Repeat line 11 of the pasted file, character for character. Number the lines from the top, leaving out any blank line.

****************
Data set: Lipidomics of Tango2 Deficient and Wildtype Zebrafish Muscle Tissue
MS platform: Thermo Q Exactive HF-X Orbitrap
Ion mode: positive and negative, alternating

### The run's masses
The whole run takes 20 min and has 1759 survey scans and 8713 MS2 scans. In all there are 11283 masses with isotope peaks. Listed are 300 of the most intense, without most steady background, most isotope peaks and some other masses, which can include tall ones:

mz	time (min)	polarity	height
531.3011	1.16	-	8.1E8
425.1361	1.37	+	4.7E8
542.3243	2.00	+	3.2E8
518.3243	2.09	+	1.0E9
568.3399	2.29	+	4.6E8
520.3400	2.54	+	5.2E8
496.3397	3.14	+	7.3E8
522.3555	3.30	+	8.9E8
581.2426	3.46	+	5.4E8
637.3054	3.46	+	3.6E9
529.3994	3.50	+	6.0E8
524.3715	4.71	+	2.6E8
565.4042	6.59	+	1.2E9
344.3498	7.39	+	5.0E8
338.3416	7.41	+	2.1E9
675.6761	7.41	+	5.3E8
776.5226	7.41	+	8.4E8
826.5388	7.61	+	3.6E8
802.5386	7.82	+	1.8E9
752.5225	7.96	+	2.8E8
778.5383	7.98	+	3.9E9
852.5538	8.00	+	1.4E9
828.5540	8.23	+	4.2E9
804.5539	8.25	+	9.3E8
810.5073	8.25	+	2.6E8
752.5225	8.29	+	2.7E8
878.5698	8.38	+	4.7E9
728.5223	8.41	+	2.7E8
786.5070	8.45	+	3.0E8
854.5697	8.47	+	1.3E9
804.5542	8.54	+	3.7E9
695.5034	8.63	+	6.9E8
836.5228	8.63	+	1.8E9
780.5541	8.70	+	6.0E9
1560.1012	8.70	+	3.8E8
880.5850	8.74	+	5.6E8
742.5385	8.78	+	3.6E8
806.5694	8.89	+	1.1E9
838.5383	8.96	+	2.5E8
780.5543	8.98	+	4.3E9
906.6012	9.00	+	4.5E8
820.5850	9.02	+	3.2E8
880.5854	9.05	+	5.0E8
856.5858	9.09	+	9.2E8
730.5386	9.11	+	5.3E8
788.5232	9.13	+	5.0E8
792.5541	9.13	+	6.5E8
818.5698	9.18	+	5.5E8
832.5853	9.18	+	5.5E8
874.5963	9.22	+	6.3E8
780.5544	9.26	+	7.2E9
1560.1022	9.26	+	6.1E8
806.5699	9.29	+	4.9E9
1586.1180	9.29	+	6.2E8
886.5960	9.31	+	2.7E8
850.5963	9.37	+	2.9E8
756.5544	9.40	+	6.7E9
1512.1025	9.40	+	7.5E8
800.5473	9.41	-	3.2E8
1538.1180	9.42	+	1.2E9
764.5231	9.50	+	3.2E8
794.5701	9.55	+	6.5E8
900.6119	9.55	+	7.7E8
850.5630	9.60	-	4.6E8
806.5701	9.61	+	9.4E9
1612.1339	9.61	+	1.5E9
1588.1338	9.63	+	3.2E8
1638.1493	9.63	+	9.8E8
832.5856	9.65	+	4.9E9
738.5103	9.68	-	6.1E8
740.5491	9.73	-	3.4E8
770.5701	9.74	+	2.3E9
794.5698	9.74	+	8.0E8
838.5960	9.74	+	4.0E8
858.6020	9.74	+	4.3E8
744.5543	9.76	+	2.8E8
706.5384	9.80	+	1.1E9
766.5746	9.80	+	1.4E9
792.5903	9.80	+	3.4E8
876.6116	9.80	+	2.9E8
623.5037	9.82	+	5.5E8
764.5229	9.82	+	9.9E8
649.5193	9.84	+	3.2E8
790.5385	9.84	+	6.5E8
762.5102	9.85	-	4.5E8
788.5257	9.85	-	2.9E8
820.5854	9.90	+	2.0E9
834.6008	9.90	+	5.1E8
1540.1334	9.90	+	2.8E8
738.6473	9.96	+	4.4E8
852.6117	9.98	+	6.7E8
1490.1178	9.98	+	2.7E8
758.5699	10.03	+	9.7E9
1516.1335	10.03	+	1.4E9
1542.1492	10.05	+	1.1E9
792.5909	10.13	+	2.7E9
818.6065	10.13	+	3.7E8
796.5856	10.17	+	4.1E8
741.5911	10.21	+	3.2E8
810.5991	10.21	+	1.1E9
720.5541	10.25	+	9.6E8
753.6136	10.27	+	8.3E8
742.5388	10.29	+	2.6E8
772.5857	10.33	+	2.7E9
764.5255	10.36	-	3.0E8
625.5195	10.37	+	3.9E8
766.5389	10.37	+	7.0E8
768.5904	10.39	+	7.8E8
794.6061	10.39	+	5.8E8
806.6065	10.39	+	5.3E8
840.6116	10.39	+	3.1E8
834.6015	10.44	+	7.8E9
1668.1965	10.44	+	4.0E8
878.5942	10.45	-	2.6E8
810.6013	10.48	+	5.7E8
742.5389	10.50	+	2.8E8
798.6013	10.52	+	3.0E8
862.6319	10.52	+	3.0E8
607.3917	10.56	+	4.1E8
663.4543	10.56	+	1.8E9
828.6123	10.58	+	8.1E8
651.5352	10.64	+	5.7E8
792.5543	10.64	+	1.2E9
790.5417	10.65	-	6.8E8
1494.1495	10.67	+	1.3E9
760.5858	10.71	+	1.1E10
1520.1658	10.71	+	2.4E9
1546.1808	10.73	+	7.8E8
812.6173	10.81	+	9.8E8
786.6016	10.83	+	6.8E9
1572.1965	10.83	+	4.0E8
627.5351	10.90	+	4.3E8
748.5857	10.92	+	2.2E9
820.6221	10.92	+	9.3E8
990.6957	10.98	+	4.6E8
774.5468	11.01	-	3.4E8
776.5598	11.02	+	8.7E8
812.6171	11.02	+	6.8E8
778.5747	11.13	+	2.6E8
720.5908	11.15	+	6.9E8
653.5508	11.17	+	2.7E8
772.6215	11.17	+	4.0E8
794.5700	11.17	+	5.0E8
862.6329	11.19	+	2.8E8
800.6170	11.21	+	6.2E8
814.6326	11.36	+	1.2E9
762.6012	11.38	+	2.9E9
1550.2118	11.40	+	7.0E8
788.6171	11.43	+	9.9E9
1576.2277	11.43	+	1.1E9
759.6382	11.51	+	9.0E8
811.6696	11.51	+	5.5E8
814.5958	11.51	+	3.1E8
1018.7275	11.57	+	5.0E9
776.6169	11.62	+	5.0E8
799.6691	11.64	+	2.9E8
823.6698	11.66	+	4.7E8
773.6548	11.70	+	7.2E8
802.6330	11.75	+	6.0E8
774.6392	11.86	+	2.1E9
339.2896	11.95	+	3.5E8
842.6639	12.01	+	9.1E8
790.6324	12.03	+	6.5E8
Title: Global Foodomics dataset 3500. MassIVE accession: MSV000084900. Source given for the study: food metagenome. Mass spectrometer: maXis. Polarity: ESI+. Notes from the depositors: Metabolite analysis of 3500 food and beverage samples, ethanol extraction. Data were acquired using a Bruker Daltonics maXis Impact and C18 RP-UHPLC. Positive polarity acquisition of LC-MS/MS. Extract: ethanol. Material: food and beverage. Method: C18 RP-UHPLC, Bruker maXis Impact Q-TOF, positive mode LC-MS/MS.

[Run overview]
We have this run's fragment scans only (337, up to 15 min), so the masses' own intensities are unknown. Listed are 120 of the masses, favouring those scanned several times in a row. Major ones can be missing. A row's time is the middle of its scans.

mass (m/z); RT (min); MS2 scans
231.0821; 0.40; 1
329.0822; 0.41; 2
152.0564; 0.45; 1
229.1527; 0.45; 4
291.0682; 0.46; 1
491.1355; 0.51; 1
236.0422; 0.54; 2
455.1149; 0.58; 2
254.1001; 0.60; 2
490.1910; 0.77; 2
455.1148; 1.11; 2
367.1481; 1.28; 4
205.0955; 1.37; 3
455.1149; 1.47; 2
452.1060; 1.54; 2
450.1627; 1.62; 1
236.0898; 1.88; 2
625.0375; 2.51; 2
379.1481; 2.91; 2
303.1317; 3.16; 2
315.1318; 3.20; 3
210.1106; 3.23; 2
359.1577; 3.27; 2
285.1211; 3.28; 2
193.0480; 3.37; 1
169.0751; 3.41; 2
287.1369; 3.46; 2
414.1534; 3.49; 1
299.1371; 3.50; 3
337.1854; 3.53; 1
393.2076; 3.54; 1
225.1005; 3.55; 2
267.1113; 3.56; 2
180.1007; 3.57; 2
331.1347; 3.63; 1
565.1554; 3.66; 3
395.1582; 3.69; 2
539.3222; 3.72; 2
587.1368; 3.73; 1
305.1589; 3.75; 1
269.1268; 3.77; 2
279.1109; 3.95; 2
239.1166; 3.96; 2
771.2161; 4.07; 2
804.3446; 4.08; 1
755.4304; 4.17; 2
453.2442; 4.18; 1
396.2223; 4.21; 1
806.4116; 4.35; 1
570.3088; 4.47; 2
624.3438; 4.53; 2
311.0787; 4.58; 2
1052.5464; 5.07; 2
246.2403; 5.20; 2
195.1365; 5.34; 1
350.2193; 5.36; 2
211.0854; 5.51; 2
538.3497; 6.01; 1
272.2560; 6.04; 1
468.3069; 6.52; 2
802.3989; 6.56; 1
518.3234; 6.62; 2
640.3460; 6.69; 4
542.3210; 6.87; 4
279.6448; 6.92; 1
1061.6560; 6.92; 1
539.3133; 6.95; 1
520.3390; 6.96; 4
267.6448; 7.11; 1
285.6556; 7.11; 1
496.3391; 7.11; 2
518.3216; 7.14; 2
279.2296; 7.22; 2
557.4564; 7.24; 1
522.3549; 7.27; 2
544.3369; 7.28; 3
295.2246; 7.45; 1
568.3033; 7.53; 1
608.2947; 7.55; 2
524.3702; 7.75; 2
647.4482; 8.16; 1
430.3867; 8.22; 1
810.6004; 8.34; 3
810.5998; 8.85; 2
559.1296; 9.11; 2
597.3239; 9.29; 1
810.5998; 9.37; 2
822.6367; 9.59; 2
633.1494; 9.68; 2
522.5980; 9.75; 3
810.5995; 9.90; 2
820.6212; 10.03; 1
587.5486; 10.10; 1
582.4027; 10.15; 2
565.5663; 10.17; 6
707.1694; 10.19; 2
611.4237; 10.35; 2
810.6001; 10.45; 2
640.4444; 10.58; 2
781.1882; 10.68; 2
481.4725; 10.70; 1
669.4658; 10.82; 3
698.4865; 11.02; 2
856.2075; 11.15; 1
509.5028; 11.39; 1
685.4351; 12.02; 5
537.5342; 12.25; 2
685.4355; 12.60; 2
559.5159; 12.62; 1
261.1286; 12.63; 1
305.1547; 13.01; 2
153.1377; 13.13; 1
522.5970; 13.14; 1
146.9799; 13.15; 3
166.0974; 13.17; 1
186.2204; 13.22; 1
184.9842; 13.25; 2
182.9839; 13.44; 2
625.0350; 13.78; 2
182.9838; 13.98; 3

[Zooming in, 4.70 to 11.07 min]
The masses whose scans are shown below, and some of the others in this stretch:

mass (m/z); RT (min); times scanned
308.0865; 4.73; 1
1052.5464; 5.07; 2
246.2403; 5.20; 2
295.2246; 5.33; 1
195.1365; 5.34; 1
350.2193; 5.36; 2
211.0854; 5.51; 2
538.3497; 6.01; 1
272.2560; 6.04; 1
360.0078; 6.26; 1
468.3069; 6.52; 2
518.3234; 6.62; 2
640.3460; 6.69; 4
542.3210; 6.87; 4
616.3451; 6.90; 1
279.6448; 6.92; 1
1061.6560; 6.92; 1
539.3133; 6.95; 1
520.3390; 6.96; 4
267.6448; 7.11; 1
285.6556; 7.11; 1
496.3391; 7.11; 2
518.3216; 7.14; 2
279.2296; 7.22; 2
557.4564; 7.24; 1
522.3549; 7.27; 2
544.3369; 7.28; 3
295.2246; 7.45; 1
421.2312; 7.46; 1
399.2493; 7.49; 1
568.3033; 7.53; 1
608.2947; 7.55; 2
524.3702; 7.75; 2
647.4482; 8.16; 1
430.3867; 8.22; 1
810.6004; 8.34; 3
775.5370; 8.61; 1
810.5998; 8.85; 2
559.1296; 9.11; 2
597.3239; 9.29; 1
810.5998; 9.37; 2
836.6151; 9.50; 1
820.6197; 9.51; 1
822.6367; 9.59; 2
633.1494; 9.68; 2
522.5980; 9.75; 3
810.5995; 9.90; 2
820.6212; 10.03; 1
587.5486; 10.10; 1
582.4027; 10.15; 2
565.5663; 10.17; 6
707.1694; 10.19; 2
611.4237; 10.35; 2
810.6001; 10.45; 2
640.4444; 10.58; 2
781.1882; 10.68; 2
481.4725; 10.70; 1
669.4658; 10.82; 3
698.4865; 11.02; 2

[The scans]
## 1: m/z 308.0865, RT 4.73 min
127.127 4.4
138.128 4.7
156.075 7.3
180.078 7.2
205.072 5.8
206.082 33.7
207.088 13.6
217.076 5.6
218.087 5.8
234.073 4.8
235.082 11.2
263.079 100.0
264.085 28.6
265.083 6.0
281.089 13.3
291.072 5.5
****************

568.3399	2.29	+	4.6E8